Wednesday, August 29, 2007

Aquatic Ape Speculation

 
Read all about the speculation concerning our aquatic ancestry in an impressively researched article by laelaps [Scuttling the Aquatic Ape Hypothesis]. This is a typical adaptationist just-so story. Even people who should know better, like Daniel Dennett, have fallen for it.

4 comments:

  1. Thanks for the link, Larry. I had heard that Dennett had favored the AAH, although I wasn't sure. That's something else I'll have to look into when I get the chance and I'll update what I wrote accordingly.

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  2. Hi all,
    There are now some recent publications on the Littoral Theory (commonly known as AAT) that Pleistocene Homo populations colonised different continents & islands (even Flores >19 km oversea >800 ka) along the coasts & from there inland along the rivers, where they collected aquatic & waterside foods, including shellfish, seaweeds, ungulates drowned or caught in mud or shallow water, stranded whales, cattails, cane etc., eg,
    - M Vaneechoutte, A Kuliukas & M Verhaegen eds 2011 ebook Bentham Sci Publ (with contributions of prof.Tobias, Elaine Morgan, myself etc.) “Was Man More Aquatic in the Past? Fifty Years after Alister Hardy: Waterside Hypotheses of Human Evolution”
    - M Verhaegen & S Munro 2011 HOMO, J compar hum Biol 62:237-247 “Pachyosteosclerosis suggests archaic Homo frequently collected sessile littoral foods”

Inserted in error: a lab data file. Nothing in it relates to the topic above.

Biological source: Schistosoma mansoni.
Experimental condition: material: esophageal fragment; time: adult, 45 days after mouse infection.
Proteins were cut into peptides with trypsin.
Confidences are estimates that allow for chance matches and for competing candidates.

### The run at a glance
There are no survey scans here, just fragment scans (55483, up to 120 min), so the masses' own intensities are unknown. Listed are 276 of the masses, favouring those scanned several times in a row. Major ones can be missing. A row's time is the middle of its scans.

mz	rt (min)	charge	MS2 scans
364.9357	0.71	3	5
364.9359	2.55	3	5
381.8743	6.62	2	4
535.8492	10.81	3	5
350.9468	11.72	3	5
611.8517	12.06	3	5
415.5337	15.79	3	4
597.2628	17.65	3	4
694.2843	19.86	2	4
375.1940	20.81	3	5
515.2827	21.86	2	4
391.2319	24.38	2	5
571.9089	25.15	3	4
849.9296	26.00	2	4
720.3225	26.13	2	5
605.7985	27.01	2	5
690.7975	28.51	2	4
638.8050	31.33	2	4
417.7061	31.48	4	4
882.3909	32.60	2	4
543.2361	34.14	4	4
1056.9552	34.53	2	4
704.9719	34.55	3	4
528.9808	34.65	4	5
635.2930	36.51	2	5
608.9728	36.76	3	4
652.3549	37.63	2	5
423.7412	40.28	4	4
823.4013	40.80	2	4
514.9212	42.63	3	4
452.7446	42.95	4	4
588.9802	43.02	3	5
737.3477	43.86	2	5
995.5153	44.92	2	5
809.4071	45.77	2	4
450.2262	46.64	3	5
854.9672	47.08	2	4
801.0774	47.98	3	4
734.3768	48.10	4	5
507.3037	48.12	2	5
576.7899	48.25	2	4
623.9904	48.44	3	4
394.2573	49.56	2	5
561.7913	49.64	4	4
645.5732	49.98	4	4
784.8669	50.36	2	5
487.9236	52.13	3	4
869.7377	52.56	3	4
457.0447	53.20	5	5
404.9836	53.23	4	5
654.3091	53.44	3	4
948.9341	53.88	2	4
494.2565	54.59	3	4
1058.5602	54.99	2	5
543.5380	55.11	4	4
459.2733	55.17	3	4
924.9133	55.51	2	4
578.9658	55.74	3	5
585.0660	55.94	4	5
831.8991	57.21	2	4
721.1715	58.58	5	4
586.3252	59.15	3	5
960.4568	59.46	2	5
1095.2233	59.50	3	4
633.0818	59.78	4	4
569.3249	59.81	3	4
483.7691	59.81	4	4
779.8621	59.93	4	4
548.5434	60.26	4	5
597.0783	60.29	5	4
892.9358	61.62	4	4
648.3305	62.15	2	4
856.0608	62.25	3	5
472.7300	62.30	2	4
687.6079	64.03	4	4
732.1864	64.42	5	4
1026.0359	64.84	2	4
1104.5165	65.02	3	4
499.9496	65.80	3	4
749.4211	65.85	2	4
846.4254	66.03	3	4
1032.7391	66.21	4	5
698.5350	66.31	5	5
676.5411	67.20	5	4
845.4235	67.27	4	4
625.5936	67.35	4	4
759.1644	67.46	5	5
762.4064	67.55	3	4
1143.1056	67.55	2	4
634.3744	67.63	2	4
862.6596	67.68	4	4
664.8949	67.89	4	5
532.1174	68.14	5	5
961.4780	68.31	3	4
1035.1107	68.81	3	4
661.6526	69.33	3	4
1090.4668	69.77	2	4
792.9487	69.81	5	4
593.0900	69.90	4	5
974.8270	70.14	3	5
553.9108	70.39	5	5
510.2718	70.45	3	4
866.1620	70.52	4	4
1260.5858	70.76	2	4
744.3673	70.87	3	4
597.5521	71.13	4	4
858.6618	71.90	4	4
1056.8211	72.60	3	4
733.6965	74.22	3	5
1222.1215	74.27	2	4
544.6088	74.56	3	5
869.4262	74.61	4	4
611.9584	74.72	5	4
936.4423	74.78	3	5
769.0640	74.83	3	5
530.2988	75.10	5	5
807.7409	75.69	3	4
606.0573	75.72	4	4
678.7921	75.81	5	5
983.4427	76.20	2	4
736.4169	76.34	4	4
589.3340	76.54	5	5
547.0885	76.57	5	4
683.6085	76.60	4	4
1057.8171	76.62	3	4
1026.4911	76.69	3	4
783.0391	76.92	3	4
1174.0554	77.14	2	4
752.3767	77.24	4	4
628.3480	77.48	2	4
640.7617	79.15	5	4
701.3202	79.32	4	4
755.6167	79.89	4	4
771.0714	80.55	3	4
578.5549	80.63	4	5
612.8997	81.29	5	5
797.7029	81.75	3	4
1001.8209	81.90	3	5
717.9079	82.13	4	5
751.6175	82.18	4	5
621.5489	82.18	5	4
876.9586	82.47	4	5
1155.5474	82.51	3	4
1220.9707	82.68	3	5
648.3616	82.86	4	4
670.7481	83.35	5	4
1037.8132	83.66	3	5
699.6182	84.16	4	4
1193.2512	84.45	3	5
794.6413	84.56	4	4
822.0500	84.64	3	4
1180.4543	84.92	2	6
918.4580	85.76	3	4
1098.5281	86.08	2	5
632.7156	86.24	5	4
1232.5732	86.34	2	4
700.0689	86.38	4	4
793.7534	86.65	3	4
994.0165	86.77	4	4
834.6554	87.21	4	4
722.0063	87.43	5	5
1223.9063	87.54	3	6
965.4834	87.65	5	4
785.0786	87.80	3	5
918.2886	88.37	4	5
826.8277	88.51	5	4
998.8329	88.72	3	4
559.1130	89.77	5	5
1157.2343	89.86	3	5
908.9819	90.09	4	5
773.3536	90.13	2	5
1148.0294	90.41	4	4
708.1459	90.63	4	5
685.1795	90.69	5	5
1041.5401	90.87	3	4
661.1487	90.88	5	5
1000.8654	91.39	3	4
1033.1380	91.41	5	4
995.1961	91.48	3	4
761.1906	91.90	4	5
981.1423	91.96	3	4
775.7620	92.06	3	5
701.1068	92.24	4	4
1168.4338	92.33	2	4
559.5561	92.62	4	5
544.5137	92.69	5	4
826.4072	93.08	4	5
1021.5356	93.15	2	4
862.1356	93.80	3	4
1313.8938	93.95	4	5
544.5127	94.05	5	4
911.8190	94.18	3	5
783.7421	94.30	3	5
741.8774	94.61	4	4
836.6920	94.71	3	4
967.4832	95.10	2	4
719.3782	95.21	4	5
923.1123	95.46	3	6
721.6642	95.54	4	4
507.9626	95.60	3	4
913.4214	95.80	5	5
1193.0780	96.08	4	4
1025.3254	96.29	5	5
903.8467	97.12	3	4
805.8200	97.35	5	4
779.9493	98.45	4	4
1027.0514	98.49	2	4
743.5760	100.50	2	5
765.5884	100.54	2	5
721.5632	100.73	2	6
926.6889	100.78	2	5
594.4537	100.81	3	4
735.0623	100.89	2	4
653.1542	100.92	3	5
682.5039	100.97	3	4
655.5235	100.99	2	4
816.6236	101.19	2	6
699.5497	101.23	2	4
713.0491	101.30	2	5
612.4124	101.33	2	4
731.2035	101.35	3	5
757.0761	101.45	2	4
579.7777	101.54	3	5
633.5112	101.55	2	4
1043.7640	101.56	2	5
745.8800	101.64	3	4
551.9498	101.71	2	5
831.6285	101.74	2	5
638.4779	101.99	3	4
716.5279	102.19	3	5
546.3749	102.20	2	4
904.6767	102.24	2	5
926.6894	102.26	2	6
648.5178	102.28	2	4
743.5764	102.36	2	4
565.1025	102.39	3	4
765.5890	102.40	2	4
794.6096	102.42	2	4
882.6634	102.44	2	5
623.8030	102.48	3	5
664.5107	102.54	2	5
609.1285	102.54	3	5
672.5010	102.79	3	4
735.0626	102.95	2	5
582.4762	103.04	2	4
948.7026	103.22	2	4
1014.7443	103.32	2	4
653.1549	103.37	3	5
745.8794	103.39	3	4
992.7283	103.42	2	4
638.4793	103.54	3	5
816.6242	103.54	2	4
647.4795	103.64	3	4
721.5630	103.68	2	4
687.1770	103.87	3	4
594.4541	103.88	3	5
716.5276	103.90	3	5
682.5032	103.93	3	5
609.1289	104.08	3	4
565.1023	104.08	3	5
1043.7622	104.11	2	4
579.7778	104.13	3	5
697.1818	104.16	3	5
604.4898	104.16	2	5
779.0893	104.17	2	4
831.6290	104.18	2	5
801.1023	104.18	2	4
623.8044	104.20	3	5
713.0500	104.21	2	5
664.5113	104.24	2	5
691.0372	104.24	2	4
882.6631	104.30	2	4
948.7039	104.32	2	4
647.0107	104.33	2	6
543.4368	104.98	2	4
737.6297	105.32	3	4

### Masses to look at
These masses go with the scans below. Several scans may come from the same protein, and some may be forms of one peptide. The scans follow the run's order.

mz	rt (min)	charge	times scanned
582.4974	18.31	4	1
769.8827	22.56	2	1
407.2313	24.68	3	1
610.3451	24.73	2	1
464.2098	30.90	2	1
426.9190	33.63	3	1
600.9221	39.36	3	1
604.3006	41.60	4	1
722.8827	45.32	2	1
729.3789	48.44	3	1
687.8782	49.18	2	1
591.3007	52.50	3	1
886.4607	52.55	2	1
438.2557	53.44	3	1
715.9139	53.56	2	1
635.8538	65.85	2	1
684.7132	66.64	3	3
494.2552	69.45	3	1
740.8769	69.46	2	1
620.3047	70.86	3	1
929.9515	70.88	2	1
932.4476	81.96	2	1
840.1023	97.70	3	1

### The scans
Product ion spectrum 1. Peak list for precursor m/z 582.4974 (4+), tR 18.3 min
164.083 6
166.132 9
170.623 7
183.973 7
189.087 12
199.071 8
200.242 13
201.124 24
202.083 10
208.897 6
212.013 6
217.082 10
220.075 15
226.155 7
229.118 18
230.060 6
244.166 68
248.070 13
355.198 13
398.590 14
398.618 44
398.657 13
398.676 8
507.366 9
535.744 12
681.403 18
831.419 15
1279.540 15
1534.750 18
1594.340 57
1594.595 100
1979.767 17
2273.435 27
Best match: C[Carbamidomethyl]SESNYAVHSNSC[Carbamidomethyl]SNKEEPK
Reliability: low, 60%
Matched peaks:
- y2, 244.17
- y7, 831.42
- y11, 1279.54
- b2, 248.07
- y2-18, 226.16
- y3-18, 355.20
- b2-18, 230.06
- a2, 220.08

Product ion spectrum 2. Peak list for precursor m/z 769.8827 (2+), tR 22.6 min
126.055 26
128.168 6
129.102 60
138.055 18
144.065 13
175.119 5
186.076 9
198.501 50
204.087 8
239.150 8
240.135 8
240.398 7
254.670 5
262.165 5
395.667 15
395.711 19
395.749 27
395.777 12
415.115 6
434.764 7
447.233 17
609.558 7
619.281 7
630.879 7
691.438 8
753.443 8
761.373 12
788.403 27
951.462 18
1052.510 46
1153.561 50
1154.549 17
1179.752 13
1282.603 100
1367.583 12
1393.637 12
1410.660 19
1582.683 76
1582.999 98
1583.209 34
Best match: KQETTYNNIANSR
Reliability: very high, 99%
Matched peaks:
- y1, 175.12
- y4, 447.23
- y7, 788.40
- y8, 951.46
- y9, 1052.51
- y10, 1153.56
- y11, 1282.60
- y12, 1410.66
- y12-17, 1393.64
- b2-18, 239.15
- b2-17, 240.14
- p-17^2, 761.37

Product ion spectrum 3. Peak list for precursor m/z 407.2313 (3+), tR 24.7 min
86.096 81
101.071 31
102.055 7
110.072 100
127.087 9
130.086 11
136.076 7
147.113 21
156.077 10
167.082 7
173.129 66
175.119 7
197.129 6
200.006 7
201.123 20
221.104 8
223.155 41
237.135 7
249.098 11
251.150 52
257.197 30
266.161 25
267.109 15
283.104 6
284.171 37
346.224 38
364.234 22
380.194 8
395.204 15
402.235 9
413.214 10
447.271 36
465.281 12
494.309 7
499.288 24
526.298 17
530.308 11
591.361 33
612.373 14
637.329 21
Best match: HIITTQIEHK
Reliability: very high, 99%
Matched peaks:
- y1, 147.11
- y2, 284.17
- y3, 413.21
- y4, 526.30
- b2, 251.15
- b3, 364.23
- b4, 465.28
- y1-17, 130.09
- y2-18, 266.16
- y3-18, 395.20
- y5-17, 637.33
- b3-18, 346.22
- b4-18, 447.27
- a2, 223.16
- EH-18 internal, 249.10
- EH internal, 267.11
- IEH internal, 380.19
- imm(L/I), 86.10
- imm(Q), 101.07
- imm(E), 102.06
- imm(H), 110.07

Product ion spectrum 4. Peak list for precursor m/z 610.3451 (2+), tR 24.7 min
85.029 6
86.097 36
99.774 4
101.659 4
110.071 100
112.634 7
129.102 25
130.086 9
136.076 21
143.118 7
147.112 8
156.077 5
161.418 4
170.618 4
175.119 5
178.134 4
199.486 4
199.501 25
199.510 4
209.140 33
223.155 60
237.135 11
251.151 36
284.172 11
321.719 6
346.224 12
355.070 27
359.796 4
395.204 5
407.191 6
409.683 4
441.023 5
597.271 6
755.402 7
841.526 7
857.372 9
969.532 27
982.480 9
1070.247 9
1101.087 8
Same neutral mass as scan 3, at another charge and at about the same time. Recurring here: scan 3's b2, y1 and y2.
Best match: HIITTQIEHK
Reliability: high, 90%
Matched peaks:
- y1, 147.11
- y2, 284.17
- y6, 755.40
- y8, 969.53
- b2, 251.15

For more info, please google “econiche homo”, “aquarboreal”, “pachyosteosclerosis”, or send me an email.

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  3. Hum.Evol.28:237-266, 2013 "The aquatic ape evolves: common misconceptions and unproven assumptions about the so-called Aquatic Ape Hypothesis":
    Many scientific as well as popular publications on the so-called aquatic ape theory or aquatic ape hypothesis give incorrect impressions of how, when and where our semi-aquatic ancestors could have evolved. This paper provides arguments from diverse biological subdisciplines for the following three hypotheses, which are based on what is known from other animals: the comparative evidence.
    (1) The aquarboreal theory of Mio-Pliocene hominoids suggests that our Miocene and Pliocene more apelike ancestors and relatives, including the australopiths, led an aquarboreal life, living in wet forests such as flooded, mangrove or swamp forests and later in more open wetlands, and fed on hard-shelled and other plant and animal foods at the water surface and the waterside as well as in the trees.
    (2) The littoral theory of Pleistocene Homo (AAH sensu stricto) suggests that early-Pleistocene archaic Homo populations dispersed along the coasts, where they reduced climbing adaptations, but frequently dived and used stone and other tools for feeding on shallow-water and water-side foods including shellfish.
    (3) The wading hypothesis of early Homo sapiens suggests that, later in the Pleistocene, Homo populations gradually ventured inland along the rivers, reduced diving skills, and frequently waded with very long and stretched legs and fully upright body to spot prey in very shallow water and used complex tools to collect different sorts of aquatic and waterside foods.
    m_verhaegen at skynet.be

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